TOKYO -- International criticism of Japan's so-called "hostage justice" system may have played a role in the release of Carlos Ghosn on bail after the former Nissan Motor chairman spent 108 days in prison following his arrest for financial crimes.
Despite being held for more than three months, the release on March 6 was unusually early in Japan, where suspects are typically held until their trial begins.
Ghosn's 1 billion yen bail ($8.93 million) came with strict conditions -- including video surveillance with limited internet, email and cellphone access -- to ensure he does not destroy evidence or flee the country.
The arrest of Ghosn, who holds French, Brazilian and Lebanese citizenship, has drawn international scrutiny. On March 6, France's Finance Minister Bruno Le Maire said the decision to free Ghosn on bail will allow him to "freely and serenely" mount a defense.
Japan's legal system has long been criticized for refusing the release of suspects who deny their allegations, earning the nickname "hostage justice." In addition to being a human rights issue, the tradition of keeping suspects under detention until they admit their crimes is a hotbed for false accusations, critics say.
In one case, Muneo Suzuki, a former Japanese legislator suspected of mediating bribery, was held for 437 days before being granted bail.
"I am hopeful that [Ghosn's] bail decision will help do away with the hostage justice system," said Hiroshi Kadono, a former Tokyo High Court judge.
Moving forward, debate over bail in Japan will revolve around whether restrictions on defendant's activity should be a requirement for release, as in Ghosn's case, experts say. It is likely that more defense lawyers will propose strict conditions to secure bail for their clients.
It is unclear whether the bail granted to Ghosn, who is charged with underreporting his salary and aggravated breach of trust, will serve as a precedent, given that the nature of his case is different from crimes like theft or fraud.
"It deviates from bail conditions in previous cases and lacks consistency," said a Tokyo-based legal source.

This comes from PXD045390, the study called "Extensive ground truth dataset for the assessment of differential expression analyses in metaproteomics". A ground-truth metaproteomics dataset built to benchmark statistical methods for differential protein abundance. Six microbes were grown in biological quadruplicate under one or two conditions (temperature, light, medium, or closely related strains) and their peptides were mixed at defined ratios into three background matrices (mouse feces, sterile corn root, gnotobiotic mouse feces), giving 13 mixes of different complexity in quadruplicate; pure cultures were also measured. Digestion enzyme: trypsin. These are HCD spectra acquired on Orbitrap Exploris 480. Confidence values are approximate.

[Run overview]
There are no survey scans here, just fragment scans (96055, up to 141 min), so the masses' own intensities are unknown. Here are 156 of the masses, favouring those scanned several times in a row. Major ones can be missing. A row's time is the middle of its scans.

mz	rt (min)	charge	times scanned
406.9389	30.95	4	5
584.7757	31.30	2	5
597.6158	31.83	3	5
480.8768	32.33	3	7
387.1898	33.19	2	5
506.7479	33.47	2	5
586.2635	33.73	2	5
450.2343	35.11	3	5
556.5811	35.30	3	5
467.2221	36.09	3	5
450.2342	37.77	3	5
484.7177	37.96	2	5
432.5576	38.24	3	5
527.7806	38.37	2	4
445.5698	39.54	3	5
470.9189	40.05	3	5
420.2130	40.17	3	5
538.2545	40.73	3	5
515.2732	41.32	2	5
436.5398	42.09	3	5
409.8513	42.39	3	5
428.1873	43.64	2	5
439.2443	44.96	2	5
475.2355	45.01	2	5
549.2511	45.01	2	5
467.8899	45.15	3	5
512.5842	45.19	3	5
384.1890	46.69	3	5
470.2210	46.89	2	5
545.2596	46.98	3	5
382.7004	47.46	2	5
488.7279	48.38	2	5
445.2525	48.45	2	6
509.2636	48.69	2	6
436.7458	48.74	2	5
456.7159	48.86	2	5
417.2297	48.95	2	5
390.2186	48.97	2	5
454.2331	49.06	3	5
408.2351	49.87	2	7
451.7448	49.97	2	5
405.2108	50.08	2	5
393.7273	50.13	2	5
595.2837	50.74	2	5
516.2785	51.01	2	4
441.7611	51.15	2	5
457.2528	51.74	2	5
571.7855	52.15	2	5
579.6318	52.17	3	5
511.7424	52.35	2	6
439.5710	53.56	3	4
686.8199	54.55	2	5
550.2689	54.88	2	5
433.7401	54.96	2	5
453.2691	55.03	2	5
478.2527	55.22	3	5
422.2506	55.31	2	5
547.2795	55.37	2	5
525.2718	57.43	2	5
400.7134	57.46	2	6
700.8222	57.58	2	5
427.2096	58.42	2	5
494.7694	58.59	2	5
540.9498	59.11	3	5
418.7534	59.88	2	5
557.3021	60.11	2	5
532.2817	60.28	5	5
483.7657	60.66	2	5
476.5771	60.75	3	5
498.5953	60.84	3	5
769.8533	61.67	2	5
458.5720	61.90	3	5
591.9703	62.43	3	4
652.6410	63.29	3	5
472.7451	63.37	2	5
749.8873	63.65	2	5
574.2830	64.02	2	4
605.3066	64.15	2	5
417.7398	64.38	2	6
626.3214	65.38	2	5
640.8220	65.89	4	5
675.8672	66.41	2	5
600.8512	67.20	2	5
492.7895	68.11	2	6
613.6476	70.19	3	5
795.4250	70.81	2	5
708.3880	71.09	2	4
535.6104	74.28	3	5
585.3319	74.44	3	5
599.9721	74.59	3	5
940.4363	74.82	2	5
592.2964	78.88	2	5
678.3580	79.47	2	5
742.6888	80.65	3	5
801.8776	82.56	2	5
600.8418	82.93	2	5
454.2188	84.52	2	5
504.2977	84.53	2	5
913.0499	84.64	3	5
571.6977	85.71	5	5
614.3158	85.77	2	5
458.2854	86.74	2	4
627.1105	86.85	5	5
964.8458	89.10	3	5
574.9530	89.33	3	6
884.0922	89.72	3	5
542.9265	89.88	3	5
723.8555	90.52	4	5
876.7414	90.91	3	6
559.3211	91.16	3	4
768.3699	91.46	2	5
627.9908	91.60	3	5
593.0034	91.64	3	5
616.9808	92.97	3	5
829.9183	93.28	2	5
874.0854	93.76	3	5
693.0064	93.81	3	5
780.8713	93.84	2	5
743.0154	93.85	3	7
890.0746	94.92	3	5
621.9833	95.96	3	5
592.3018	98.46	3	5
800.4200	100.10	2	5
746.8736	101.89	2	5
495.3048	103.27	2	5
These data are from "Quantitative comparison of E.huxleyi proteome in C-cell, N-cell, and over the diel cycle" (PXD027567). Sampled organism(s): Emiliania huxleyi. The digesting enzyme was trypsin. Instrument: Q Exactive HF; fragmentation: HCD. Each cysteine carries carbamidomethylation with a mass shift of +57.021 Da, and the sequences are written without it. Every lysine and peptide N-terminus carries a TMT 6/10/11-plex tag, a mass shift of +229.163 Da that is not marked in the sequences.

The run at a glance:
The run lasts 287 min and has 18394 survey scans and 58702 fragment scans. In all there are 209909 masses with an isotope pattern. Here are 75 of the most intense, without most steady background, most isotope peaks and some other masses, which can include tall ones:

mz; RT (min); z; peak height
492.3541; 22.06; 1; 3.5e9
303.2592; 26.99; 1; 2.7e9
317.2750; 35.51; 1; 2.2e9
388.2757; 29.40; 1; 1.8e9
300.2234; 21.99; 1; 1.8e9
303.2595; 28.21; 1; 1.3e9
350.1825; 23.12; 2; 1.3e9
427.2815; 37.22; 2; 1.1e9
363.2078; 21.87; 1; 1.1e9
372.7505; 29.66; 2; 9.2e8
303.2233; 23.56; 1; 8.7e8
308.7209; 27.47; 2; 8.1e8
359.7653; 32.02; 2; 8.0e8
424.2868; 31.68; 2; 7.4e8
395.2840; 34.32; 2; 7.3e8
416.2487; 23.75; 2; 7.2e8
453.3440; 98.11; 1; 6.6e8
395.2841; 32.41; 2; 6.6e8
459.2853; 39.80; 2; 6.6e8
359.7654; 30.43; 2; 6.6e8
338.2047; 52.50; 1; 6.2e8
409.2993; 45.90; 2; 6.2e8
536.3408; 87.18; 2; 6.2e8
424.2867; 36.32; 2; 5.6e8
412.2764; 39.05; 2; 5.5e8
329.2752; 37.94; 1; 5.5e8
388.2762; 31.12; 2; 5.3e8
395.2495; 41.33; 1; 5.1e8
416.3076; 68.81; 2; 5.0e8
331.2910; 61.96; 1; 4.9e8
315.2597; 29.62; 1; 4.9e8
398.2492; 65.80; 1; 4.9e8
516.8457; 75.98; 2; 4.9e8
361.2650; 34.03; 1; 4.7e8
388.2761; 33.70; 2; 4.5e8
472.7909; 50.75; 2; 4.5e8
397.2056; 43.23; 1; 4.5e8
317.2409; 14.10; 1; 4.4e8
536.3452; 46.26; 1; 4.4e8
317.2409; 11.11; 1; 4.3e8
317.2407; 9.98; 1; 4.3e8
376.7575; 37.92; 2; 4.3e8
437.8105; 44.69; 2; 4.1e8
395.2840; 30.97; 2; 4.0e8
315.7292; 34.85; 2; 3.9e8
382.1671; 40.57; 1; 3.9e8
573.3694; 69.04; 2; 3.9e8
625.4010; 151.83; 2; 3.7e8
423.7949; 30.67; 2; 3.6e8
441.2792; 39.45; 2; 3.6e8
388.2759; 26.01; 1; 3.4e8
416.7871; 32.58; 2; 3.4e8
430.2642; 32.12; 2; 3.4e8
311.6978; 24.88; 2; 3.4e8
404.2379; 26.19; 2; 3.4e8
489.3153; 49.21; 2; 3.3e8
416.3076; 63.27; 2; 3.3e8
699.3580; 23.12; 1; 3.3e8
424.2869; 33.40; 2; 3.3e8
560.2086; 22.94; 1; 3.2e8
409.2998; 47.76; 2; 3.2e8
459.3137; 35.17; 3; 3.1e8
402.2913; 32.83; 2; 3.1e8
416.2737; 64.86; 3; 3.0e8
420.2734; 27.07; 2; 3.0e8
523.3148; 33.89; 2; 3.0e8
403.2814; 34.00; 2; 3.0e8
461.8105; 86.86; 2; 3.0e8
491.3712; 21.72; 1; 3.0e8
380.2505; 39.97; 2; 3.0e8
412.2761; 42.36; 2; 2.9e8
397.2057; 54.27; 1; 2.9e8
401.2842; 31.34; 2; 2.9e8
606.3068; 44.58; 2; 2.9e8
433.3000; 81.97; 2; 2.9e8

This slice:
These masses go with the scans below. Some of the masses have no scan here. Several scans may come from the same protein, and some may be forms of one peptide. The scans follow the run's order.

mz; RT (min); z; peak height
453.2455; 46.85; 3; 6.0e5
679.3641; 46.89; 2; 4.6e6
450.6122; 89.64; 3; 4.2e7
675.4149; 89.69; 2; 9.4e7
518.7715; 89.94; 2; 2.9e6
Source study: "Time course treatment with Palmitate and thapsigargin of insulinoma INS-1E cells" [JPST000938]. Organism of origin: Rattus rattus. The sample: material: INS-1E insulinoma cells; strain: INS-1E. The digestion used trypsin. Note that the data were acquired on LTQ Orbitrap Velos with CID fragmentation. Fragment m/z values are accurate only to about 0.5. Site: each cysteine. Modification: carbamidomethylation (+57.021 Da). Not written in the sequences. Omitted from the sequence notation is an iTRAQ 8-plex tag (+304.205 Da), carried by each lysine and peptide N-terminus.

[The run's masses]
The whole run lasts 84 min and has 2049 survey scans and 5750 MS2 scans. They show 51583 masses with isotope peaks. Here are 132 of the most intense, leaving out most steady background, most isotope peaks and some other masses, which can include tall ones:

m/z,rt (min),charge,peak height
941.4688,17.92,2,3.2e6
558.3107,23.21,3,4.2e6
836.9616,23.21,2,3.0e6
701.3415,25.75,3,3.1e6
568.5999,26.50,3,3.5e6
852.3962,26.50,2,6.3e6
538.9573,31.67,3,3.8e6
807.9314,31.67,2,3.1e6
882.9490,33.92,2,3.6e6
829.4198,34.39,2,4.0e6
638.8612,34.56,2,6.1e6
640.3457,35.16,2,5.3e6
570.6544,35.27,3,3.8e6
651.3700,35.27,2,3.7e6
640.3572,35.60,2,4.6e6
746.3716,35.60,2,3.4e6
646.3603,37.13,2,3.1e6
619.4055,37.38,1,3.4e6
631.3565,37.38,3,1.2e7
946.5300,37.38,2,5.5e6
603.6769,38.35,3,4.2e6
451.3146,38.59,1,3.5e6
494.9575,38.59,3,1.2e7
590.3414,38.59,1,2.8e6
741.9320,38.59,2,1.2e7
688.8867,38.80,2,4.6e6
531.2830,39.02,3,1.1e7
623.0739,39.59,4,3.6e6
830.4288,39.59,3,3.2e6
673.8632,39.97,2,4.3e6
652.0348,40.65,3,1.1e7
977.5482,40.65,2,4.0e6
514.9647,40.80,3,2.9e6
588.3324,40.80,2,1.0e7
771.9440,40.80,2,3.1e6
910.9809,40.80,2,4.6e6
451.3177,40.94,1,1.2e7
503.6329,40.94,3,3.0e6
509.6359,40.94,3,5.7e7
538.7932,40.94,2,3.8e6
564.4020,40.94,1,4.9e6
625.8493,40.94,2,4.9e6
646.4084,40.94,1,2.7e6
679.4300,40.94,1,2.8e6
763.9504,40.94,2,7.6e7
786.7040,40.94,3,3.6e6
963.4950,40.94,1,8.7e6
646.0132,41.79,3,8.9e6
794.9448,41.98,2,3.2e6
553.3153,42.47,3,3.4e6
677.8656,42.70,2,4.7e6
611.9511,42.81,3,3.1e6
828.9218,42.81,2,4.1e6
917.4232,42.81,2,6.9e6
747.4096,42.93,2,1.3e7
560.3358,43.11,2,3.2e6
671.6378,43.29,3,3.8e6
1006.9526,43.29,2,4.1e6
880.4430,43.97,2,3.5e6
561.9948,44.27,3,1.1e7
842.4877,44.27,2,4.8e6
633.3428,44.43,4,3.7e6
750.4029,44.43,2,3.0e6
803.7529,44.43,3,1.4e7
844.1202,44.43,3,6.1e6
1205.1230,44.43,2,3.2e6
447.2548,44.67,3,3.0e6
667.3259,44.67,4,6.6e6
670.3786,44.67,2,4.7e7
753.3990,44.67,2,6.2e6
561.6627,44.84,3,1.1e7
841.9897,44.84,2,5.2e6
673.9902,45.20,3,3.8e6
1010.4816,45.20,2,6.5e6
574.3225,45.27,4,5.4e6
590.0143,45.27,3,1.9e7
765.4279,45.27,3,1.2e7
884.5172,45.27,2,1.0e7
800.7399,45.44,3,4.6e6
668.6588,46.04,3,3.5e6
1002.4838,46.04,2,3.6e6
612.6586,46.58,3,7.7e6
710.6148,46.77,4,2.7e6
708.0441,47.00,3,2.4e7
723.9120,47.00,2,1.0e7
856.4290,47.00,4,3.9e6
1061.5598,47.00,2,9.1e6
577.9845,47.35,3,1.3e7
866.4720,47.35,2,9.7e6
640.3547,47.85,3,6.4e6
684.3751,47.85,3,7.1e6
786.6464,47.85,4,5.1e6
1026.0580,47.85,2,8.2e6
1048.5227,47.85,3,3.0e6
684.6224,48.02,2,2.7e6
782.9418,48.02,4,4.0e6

Japan's laws regarding interrogation have also come under international criticism. Here, suspects can be questioned repeatedly without having a lawyer present, a practice that is not allowed in many other democracies.
The U.S. Supreme Court recognized the Miranda rule in 1966 requiring suspects be informed of their rights, including to the right to counsel, before the investigation. Many European countries also allow suspects to request meetings with their lawyers, while France mandates counsel to be present during questioning.
"Japan's interrogation system is behind the rest of the world," said a criminal justice lawyer in Tokyo.
The UN Human Rights Committee has advised Japan several times to reform its criminal justice system by allowing bail before trials and for lawyers to be present during questioning. A UN committee against torture called Japan's criminal justice system "medieval" in 2013.
Ghosn's release has made a splash outside Japan as well. The French newspaper Le Monde reported the release was unusual for Japan. The Wall Street Journal said the case "highlighted long detention periods in Japan, where prosecutors have greater leeway to hold and question suspects than their counterparts in many Western countries."
Some Japanese legal professionals, on the other hand, praise the country's system as thorough. Japan is known for its rigorous fact-finding and "precision justice." Prosecutors gather evidence in meticulous detail to prove motive and events surrounding crimes while the courts work to prevent recurrences.
Japan's 99.9% conviction rate has been hailed as the result of these exhaustive investigations and a contributor to the country's safe reputation, but critics say it also has the potential for false convictions.
The country's criminal justice system is still being reformed. In 2001, it moved to reduce its dependence on confessions by making questioning more transparent and introducing plea bargains.